Research Assistant Professor, Cell and Molecular Biology; Feinberg School of Medicine
Cancer Cell Biology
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Stem cell dysfunction likely plays a central role in the pathogenesis of certain human diseases, particularly aging and cancer. The use of simple eukaryotic model organisms in aging research has led to the identification and characterization of many genetic and environmental factors that modulate longevity. The classic invertebrate model organisms, such as nematodes and fruit flies , however, are not ideal models for investigating the role of stem cells in human disease because of the relative absence of adult stem cells in these species.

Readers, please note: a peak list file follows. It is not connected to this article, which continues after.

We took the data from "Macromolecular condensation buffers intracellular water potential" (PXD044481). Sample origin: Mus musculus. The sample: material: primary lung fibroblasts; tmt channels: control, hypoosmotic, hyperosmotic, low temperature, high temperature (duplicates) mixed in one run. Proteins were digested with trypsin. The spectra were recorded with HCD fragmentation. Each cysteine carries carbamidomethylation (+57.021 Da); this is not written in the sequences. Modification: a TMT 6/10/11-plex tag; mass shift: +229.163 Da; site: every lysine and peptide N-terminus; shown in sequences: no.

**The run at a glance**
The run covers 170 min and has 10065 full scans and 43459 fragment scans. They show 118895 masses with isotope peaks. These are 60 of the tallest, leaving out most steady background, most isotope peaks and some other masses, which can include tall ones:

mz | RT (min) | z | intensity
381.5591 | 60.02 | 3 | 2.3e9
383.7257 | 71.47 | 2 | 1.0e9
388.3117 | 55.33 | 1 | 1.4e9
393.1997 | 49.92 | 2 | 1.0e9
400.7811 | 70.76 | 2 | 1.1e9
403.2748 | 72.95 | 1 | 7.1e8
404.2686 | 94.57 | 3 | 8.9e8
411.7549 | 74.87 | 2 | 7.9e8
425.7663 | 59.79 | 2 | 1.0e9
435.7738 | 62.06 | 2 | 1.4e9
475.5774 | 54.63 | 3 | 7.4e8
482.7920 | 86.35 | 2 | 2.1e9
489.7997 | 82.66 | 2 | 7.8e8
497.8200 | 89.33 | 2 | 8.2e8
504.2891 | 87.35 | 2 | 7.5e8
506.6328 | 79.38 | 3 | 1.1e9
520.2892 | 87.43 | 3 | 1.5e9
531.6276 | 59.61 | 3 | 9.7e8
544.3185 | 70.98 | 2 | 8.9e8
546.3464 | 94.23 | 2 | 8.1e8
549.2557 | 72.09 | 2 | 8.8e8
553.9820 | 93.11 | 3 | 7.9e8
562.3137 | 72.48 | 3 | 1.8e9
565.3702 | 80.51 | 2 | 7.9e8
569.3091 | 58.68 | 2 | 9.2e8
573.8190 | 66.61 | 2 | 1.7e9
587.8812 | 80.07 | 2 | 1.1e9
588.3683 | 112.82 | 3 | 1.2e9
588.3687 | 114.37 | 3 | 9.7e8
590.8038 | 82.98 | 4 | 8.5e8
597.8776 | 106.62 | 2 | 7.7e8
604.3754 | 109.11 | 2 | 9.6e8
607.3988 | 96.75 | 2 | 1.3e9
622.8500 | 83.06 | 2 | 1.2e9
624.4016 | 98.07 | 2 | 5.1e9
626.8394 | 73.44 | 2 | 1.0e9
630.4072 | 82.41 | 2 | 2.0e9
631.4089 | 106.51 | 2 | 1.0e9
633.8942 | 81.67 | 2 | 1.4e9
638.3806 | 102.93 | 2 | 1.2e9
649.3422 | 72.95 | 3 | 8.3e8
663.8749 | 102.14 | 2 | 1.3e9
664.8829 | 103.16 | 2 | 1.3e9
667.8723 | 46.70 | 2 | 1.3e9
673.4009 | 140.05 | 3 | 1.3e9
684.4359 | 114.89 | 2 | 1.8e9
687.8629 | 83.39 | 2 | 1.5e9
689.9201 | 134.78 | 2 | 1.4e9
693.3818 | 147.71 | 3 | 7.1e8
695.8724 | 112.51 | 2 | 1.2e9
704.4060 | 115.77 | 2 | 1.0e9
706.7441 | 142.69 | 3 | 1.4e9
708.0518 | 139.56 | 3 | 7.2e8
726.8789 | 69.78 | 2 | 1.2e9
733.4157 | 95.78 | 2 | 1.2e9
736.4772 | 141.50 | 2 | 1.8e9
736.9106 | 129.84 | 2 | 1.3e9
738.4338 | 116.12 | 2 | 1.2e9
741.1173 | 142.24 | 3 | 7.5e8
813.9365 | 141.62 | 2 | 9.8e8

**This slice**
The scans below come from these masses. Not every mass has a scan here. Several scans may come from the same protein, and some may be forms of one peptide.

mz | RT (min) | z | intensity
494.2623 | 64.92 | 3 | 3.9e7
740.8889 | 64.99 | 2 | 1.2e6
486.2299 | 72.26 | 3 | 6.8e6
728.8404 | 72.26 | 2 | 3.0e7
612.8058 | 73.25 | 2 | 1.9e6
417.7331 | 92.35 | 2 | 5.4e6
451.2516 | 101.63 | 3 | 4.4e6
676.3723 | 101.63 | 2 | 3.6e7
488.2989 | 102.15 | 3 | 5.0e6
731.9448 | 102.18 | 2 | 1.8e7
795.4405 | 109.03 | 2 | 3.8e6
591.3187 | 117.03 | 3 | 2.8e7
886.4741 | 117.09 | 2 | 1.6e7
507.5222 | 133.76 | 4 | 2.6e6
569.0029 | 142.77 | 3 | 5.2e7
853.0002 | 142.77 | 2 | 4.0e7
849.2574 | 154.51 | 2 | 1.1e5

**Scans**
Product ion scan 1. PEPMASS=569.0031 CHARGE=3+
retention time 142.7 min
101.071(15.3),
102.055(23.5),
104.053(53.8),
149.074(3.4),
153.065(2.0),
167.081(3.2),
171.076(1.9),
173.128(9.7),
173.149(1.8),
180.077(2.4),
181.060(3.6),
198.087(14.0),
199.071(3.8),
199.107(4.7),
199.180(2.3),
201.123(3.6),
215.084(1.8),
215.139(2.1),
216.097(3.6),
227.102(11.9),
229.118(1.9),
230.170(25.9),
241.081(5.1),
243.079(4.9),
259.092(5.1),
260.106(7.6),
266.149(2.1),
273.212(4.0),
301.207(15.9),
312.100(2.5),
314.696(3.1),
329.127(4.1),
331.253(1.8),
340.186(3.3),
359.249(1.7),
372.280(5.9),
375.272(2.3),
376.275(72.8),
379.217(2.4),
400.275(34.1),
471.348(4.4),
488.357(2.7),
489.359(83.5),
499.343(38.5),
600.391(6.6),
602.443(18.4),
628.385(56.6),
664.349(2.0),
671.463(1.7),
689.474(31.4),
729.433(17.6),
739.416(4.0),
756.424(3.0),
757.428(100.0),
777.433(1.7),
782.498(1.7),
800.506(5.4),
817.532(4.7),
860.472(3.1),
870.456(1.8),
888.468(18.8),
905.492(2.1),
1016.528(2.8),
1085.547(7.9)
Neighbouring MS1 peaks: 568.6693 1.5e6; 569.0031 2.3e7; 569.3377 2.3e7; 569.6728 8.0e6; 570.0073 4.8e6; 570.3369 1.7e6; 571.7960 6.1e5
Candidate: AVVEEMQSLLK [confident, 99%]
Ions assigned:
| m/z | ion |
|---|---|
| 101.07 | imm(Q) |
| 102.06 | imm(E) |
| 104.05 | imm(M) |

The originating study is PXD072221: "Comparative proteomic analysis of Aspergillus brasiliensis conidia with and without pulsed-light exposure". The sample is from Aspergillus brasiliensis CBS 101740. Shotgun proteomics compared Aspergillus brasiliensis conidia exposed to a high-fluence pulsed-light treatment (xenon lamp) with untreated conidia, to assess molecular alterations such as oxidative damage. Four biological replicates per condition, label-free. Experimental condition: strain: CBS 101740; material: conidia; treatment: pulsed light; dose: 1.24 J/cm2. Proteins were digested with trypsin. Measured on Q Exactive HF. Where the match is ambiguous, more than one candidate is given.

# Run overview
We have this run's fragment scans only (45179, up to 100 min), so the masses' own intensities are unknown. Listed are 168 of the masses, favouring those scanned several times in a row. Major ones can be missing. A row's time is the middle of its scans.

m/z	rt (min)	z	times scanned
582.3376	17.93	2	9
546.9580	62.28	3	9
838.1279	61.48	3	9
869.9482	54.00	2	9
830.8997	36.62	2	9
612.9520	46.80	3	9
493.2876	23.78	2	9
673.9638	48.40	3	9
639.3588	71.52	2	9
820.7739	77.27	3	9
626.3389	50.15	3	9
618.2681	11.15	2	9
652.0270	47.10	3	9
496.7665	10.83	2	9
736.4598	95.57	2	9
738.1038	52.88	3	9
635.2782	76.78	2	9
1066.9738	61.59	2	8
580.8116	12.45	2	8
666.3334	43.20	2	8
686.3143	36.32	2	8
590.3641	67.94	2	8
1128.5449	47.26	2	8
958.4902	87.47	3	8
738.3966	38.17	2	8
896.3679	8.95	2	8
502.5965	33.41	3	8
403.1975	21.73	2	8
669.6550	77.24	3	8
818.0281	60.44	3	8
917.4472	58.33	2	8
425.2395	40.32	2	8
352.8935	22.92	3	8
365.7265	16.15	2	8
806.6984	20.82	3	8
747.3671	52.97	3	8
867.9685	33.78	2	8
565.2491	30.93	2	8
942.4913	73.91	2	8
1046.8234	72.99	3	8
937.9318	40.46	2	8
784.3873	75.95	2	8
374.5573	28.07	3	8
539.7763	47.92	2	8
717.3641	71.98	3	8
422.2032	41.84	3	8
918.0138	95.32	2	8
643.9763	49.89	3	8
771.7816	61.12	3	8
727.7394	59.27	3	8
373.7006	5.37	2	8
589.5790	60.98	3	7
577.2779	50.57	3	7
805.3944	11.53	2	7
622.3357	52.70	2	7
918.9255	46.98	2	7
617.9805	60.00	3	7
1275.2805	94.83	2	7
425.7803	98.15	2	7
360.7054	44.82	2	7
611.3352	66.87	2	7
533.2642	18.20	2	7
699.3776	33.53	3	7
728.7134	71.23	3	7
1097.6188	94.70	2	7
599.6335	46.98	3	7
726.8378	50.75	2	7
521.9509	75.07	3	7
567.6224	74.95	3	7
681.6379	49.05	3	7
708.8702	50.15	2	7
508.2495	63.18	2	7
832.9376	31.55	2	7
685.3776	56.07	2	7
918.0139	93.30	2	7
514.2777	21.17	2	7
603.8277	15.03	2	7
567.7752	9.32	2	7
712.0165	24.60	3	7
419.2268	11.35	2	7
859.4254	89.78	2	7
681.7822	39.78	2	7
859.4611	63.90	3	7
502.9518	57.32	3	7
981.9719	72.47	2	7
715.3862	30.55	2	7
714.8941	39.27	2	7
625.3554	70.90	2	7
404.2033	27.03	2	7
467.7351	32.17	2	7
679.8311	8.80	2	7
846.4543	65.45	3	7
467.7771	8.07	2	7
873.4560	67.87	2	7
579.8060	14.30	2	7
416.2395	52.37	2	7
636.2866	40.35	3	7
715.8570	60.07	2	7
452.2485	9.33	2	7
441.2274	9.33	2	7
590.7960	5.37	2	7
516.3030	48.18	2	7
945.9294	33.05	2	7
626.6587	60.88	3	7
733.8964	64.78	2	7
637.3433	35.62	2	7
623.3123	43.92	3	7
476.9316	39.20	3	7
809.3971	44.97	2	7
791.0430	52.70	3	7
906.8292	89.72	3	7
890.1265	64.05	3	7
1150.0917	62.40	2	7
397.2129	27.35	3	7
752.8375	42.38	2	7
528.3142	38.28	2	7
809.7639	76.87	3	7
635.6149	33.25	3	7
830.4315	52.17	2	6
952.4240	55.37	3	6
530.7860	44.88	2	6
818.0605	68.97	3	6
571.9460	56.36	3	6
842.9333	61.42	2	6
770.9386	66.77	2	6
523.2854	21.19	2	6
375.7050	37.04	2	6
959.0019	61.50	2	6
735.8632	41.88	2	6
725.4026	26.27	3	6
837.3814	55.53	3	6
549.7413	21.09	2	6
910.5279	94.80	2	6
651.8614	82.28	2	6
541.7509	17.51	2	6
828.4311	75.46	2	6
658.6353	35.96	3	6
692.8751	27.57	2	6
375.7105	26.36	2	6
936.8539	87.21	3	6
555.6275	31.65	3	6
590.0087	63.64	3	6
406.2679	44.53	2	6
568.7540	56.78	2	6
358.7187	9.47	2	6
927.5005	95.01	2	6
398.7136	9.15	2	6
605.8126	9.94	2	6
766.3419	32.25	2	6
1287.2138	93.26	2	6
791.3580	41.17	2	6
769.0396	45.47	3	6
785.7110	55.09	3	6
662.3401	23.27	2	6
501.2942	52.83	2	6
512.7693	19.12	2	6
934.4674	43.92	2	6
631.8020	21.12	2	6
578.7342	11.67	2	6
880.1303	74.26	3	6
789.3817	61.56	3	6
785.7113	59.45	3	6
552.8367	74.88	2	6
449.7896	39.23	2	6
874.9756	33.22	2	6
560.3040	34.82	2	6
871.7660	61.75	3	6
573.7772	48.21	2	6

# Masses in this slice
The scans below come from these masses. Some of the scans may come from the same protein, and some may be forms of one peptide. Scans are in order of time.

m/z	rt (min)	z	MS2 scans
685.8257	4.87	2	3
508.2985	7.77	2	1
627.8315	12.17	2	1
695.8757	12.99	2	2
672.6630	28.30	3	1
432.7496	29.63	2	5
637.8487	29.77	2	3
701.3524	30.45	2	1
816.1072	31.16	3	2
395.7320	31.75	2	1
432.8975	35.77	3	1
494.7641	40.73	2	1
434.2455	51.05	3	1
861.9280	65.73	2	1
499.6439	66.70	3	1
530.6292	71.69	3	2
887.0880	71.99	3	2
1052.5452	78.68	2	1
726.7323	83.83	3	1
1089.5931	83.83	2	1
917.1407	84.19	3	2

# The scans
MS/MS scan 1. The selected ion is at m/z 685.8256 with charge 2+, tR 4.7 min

My research program combines interests from my graduate research (stem cell biology) and postdoctoral work (basic biology of aging) using the freshwater planarian, Schmidtea mediterranea, as a model system. Our goal is to establish S. mediterranea as a model for the study of aging and age-related disease, with emphasis on the role of stem cells in longevity. S. mediterranea represents an excellent model for investigating mechanisms of longevity because of their apparent immortality and remarkable capacity to repair and regenerate tissues . Regeneration in planarians is due to the presence of neoblasts, a pluripotent stem cell population in the adult. To investigate the relationship between stem cells and longevity, we are using known longevity determinants to characterize age-related phenotypes in planaria, paying particular attention to regeneration and tissue homeostasis. We are also investigating telomere homeostasis and it's role in stem cell function in planaria. Together, these efforts will establish S. mediterranea as a powerful model for the study of aging and age-related disease, and bring new understanding into the role of stem cells in longevity.